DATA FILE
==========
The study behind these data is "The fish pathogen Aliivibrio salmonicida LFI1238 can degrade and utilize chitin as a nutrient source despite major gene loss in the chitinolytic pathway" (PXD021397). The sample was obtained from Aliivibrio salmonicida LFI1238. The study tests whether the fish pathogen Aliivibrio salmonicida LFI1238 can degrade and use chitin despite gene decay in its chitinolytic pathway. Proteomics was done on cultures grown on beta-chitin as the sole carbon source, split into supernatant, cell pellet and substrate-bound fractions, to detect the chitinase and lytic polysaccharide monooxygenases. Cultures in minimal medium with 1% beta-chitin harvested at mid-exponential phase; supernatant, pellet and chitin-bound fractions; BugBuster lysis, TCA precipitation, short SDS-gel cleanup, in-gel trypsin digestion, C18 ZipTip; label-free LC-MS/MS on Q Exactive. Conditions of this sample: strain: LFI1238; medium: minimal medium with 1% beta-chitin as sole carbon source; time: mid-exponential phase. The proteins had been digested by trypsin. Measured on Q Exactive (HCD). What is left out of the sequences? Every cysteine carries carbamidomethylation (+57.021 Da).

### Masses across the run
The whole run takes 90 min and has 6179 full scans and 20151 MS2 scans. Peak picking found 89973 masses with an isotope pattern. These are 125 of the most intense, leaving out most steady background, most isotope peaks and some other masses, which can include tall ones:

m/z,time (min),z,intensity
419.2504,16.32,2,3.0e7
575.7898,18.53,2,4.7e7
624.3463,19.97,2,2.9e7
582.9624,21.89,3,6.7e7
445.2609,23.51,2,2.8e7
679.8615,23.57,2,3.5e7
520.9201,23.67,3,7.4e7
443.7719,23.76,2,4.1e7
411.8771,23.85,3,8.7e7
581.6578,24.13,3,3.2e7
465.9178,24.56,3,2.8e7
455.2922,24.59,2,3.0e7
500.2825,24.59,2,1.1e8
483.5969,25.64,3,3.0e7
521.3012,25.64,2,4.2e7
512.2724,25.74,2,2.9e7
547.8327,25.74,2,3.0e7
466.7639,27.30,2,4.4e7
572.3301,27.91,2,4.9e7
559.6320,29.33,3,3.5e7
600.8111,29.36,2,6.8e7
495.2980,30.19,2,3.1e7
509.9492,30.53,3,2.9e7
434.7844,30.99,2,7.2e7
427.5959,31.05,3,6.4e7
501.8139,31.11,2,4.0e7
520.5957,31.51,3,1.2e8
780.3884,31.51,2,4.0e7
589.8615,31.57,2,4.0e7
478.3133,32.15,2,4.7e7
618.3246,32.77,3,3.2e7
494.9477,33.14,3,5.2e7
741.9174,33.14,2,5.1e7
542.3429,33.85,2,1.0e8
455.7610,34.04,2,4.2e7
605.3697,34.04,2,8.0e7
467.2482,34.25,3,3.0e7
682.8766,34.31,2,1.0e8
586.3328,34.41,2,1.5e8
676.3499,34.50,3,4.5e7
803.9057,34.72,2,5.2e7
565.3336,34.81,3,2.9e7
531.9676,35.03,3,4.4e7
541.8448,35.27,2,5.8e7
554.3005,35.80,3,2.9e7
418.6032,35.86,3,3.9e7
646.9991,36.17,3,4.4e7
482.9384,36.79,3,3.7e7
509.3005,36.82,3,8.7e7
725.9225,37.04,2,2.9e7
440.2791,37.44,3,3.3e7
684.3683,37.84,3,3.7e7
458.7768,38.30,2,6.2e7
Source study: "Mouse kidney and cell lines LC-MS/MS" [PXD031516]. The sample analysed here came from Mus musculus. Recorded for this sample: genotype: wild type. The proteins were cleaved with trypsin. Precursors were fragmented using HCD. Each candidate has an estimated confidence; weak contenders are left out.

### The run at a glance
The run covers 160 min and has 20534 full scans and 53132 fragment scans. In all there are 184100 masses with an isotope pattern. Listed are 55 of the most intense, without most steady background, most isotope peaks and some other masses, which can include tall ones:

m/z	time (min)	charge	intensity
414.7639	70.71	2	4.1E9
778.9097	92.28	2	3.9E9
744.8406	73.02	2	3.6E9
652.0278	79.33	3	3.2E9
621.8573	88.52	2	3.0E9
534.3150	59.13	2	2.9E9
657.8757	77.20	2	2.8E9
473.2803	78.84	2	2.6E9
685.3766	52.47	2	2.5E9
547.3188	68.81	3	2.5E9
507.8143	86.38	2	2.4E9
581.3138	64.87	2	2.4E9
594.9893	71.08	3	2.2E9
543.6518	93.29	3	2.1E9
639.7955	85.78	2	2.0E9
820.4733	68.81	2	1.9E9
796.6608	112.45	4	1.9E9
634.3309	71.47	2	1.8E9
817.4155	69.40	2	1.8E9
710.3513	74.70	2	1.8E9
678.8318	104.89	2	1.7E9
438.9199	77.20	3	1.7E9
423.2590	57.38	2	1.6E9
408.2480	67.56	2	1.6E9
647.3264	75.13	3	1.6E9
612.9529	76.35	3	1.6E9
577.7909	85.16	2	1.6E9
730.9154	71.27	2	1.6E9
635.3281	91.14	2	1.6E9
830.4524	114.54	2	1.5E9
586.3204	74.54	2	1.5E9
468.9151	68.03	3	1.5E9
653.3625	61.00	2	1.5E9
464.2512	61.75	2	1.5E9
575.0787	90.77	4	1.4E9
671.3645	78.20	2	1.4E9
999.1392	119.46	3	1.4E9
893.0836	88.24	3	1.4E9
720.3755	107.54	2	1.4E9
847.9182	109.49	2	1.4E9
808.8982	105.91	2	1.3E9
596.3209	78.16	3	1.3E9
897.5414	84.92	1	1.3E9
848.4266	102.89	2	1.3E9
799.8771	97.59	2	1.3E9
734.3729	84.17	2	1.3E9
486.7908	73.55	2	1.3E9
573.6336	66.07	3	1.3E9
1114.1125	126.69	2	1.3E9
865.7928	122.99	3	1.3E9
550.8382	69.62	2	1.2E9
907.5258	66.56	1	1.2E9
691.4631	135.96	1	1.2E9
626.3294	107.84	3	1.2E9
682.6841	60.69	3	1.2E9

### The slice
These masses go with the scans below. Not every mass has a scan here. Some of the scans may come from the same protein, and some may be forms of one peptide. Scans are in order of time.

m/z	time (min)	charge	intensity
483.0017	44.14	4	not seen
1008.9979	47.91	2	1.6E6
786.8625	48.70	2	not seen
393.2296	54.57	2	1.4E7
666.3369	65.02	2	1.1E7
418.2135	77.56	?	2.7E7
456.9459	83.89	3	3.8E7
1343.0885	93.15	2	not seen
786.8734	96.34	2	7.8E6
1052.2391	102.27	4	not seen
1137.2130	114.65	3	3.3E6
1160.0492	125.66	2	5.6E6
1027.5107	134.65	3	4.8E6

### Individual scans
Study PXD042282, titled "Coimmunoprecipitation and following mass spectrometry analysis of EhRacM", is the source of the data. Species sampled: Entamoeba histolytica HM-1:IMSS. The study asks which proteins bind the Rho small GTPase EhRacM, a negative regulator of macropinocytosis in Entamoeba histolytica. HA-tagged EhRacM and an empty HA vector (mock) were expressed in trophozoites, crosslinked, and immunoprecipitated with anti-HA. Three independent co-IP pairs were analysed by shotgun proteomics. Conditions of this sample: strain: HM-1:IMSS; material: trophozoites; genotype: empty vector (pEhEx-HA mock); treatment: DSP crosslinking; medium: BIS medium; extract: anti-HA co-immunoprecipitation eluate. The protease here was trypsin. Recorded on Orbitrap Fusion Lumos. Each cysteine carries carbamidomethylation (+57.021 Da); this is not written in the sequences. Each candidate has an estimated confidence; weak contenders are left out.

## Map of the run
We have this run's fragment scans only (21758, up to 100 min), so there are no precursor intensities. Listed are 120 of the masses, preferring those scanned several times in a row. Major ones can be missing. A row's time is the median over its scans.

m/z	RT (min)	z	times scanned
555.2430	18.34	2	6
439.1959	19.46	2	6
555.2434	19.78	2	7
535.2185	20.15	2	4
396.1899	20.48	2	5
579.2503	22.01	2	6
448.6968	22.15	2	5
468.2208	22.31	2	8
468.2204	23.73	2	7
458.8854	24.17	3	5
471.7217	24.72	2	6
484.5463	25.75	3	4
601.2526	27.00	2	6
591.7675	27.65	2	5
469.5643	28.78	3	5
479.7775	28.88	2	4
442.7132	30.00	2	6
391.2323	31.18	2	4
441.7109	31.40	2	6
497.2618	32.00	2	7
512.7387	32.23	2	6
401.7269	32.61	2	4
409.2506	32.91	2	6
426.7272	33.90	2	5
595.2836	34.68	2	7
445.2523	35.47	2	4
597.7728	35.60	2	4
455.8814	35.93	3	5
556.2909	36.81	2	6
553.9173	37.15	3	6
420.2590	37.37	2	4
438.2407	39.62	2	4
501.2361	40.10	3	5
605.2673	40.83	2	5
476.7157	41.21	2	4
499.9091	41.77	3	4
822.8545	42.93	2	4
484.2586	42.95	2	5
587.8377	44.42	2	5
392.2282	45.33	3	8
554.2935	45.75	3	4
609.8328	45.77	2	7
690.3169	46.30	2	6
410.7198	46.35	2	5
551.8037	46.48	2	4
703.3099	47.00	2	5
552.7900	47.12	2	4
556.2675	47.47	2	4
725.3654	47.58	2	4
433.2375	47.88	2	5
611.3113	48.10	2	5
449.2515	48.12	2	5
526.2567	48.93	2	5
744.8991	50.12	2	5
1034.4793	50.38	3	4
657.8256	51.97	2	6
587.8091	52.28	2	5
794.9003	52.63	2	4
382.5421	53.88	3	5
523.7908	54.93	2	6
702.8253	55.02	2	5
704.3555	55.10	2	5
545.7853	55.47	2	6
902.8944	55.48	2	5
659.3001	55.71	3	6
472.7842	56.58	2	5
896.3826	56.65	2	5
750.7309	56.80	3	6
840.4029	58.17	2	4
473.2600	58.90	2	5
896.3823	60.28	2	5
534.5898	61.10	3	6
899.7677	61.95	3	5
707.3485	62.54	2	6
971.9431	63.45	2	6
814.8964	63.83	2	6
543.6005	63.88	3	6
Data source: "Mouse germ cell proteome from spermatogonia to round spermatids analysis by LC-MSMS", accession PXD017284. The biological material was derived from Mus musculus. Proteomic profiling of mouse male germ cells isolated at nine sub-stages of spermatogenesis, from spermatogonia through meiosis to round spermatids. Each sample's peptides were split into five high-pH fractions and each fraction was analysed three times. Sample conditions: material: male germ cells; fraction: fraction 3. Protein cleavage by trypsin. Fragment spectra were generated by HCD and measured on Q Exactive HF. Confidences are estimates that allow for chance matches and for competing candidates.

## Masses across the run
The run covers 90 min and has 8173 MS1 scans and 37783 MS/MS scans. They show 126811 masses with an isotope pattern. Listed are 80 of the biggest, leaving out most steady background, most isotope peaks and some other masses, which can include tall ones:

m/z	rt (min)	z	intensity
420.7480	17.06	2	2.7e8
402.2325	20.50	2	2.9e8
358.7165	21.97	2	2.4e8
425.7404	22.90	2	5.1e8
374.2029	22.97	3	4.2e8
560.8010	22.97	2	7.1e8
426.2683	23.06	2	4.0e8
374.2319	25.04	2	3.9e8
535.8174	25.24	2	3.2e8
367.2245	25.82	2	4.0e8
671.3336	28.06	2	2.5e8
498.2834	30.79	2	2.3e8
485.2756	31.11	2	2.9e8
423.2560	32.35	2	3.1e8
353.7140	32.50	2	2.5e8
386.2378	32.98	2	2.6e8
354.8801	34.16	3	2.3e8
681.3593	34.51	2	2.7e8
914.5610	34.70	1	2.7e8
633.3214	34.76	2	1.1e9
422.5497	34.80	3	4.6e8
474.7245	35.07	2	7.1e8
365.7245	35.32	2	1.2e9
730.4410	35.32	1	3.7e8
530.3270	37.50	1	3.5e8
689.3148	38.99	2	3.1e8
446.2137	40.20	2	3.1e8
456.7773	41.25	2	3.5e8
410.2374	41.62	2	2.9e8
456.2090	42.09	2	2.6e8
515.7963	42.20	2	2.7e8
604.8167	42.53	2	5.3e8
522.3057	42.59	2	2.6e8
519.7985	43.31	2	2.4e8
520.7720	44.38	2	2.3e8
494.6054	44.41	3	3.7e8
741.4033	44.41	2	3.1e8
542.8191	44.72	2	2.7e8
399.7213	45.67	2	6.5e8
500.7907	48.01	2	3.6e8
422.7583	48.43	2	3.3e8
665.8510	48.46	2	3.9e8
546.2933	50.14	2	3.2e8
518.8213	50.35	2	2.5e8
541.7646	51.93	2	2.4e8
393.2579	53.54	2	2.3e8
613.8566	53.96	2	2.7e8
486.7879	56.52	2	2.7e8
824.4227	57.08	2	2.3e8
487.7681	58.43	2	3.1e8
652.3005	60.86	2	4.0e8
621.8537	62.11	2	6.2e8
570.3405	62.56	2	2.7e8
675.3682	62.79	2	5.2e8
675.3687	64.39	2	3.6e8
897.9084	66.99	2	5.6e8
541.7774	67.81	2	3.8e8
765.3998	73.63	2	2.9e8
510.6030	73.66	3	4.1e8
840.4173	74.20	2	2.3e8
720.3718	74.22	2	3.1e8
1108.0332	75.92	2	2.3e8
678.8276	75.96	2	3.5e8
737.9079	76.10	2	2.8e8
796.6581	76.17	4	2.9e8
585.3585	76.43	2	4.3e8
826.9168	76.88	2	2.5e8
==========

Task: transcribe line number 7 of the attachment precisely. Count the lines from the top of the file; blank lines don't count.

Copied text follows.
624.3463,19.97,2,2.9e7